In its annual rite of laurels, the American Institute of Architects today announced the recipients of its 2010 Gold Medal, Firm Award, and Topaz Medallion for Excellence in Architectural Education.

Peter Bohlin, the 72-year-old Pennsylvania architect and principal of Bohlin Cywinski Jackson, known best for forging a diverse and profoundly personal modern idiom in wood, stone, and glass, has been named the recipient of the Gold Medal, which is the institute's highest honor to an individual and is given for a lifetime of work.

"Peter is a true American original," said architect James Timberlake of KieranTimberlake in Philadelphia, who helped nominate Bohlin for the medal and counts him as a mentor. Timberlake praised Bohlin's architecture but emphasized his leadership and guidance of younger practitioners as well as what he described as his native sense of sustainability. Bohlin "never had to find or embrace an environmental ethic, material sensitivity, sustainable practices, or deeply rooted tectonics," Timberlake said. "These ethics have always been there—from his earliest days."

Though his custom houses in wood have received the most attention, over the years Bohlin has become revered for his ability to work critically from a broad palette of materials and marry them emotionally to a building's situation, whether it involves nature or artifice. A house built as a rustic retreat in the Connecticut woods shows the same degree of triumph as the gridded glass cube he completed for an Apple store on Fifth Avenue in New York City.

Atlanta architect Mack Scogin, of Mack Scogin Merrill Elam Architects, also supported Bohlin's nomination, citing his upholding of an ageless architectural tradition of sensitivity while making it his own with "personal will, character, and imagination."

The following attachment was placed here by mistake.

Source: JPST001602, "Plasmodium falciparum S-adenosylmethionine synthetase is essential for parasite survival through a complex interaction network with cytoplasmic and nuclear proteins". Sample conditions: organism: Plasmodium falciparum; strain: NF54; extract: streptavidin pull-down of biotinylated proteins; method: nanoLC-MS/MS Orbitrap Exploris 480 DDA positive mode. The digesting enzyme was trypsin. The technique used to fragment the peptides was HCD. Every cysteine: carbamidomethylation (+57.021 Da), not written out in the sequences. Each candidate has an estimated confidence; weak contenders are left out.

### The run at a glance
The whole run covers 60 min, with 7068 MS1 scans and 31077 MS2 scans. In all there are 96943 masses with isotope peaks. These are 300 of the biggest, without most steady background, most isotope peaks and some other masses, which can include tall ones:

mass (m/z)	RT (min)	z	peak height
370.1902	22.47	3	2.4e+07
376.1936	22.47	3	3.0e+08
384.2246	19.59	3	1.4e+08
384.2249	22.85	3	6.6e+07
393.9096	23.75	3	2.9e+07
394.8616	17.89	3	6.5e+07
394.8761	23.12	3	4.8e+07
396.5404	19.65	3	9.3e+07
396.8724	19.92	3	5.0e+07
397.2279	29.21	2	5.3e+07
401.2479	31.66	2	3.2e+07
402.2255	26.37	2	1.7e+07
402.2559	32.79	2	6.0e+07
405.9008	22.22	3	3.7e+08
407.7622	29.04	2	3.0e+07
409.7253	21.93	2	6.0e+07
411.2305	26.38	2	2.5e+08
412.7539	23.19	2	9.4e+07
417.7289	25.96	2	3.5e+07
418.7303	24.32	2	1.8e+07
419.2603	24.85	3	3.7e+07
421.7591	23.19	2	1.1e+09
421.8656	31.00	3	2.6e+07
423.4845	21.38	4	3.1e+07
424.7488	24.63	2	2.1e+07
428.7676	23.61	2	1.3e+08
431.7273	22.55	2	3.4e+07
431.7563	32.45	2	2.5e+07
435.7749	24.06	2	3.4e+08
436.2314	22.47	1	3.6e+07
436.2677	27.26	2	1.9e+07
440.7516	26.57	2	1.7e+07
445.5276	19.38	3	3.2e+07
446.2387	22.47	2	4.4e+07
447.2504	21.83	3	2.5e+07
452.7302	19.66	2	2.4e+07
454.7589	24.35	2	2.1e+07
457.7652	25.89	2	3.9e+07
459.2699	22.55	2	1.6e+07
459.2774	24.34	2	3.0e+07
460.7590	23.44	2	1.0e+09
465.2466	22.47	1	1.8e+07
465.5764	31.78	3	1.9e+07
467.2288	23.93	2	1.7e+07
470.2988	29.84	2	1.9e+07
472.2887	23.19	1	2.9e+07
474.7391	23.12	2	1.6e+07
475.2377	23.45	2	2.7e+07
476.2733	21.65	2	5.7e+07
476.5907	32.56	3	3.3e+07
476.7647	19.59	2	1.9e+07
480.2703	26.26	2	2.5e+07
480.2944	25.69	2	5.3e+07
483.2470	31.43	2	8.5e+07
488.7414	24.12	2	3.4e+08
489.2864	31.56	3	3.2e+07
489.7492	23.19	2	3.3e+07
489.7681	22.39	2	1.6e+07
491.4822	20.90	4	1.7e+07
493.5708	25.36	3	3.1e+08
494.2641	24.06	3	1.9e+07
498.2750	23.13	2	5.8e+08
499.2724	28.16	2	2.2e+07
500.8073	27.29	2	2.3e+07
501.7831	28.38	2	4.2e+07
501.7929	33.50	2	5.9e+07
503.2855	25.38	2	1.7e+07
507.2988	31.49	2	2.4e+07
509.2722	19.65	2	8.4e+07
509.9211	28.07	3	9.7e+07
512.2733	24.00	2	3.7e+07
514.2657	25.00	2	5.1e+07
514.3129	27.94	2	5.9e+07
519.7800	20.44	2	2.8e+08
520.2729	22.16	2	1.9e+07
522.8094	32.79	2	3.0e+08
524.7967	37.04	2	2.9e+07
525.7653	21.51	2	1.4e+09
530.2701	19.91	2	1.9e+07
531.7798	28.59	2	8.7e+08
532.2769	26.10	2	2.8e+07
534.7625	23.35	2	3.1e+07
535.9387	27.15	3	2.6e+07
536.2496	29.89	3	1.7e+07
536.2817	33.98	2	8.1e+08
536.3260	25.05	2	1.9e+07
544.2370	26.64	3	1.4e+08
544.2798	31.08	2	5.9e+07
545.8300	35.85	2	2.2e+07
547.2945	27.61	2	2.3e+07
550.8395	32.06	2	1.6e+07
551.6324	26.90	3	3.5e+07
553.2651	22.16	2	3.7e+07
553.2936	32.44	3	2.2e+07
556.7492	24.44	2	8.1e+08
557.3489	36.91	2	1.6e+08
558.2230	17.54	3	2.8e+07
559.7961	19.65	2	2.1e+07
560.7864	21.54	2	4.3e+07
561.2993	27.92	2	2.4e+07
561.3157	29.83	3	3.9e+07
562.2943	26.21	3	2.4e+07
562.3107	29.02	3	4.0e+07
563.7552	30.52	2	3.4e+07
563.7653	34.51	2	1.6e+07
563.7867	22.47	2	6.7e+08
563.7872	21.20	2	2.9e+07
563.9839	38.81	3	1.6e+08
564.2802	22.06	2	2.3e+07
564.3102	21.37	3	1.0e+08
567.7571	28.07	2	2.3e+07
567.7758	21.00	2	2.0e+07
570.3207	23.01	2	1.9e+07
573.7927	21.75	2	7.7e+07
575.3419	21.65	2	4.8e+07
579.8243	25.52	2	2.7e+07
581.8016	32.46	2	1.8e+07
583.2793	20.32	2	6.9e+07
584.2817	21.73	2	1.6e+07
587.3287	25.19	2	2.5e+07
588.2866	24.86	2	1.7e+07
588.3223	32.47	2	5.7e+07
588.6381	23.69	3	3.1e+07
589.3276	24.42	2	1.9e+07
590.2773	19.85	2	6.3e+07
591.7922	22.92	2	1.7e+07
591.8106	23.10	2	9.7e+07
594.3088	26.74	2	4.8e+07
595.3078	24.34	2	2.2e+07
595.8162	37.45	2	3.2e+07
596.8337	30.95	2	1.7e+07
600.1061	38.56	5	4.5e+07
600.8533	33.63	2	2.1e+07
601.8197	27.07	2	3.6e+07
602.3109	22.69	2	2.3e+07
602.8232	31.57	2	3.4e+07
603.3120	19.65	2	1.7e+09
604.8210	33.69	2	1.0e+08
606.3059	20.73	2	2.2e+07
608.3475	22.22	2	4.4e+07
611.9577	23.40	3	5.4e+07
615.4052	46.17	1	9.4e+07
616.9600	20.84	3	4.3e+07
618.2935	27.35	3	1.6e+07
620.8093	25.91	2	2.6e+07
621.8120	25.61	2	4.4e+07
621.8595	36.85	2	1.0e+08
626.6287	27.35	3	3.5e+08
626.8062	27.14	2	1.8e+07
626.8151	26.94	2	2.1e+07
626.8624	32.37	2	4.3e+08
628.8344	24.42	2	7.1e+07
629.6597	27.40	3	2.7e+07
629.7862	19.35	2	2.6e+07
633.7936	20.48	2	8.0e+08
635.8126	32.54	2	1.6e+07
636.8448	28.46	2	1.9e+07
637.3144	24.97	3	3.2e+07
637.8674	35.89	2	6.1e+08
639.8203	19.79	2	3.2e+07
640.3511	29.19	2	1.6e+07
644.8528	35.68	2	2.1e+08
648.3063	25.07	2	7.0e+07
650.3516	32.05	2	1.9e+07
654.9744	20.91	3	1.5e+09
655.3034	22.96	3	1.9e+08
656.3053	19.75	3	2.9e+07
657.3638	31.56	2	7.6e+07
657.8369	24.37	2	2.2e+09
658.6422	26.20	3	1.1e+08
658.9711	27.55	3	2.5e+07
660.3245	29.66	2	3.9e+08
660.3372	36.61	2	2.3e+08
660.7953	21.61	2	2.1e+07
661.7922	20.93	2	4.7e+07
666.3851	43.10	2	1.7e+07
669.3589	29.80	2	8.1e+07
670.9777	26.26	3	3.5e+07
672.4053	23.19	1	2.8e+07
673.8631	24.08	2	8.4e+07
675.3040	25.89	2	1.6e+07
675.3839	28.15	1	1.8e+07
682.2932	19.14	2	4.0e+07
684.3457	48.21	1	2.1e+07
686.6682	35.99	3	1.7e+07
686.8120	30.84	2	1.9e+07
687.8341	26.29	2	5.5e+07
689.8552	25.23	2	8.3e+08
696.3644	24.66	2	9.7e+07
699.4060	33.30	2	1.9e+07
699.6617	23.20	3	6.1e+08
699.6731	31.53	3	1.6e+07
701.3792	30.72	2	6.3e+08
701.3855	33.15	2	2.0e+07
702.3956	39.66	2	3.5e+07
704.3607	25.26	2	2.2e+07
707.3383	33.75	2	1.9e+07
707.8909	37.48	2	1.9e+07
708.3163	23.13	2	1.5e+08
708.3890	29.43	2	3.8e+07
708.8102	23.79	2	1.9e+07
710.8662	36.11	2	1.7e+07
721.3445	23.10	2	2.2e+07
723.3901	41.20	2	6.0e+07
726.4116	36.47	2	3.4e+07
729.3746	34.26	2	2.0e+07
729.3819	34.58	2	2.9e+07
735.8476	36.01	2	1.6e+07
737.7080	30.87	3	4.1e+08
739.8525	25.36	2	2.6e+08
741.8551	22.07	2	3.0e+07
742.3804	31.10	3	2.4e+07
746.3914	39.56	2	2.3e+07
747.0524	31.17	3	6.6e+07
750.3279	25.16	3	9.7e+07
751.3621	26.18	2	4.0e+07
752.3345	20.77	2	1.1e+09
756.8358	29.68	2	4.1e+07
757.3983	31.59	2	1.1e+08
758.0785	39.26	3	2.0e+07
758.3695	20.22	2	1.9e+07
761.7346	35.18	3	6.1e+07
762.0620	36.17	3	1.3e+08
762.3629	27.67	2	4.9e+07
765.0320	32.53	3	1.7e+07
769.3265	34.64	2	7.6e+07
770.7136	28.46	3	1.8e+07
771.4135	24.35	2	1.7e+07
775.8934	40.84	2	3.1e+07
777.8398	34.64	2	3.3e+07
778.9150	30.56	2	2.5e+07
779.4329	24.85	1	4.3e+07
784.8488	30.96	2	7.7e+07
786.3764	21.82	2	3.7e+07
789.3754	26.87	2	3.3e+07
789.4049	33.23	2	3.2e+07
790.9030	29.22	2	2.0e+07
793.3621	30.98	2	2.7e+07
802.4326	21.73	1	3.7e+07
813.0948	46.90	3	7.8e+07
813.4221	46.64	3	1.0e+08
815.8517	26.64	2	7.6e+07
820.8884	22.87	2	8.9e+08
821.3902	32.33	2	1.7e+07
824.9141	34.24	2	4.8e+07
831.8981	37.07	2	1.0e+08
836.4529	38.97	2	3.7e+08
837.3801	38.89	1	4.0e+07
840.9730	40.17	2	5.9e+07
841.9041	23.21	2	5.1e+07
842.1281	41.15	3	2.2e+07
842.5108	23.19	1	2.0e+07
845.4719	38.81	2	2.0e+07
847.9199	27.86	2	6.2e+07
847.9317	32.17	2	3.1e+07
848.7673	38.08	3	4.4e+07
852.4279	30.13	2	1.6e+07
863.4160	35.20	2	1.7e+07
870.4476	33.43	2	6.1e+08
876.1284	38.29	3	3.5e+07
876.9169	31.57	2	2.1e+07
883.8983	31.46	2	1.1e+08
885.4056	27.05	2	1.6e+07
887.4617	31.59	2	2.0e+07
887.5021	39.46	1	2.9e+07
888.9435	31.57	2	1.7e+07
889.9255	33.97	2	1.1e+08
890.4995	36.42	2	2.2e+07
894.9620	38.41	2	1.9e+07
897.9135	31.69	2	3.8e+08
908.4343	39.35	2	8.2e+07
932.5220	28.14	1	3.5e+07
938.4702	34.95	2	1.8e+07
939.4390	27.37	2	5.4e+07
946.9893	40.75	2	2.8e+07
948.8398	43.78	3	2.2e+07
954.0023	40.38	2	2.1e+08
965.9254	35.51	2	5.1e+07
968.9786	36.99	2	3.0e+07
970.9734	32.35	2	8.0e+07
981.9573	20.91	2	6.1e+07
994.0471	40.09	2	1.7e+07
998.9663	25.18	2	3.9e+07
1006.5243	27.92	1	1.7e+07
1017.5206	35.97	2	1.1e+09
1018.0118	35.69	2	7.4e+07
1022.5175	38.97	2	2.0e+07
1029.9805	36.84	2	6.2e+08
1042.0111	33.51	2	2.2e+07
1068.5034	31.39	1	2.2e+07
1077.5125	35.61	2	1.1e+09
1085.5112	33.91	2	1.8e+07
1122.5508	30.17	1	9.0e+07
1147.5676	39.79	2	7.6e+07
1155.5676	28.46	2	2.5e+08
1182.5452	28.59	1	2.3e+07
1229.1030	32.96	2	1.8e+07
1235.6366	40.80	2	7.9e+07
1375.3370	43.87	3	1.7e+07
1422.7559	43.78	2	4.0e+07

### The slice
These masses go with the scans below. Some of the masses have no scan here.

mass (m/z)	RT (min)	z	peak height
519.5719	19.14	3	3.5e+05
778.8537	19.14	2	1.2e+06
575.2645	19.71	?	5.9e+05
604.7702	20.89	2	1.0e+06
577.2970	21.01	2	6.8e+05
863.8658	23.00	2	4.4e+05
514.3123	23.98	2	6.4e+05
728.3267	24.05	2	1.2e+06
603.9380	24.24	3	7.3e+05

The Firm Award, the highest honor given to a group practice, goes to Pugh + Scarpa Architects, the Santa Monica, Calif.–based firm renowned for its intelligent experimentation with urban building types, craft-intensive treatment of materials, and keen perceptivity of communities and the environment. The founding partners, Lawrence Scarpa and Gwynne Pugh, have worked together for 35 years. Angela Brooks became their partner in 2001. The recipient of 13 national AIA honor awards, Pugh + Scarpa has also drawn wide acclaim for its work in affordable housing.

Thom Mayne, of fellow Santa Monica firm Morphosis, supported Pugh + Scarpa's nomination. He described the architects as "[c]omfortable with aesthetic, practical, political, and functional issues," adding that they "have mapped an architectural path that is as didactic as it is successful." Steve Dumez, of Eskew+Dumez+Ripple in New Orleans, made the case to the AIA's board on behalf of Pugh + Scarpa, citing the principals' skepticism toward the norms of architectural practice in a search for inventiveness and substance in their work. Their design process, he said, "seeks to have us see something new in what is often considered mundane."

For the Topaz Medallion, the AIA's board chose a sort of crossover winner: Michael Graves, famous for his good-humored takes on postmodern classical forms and popular product designs, was cited for his wide influence on architecture students during 39 years on the faculty of Princeton University. The New York architect Paul Segal, of Paul Segal Associates, said in his nomination of the 75-year-old designer and educator that Graves "provided for all the students the first and foremost template of a life that is centered on design issues, history, and culture-at-large."

The honorees will receive their awards at the AIA's national convention in Miami in June 2010.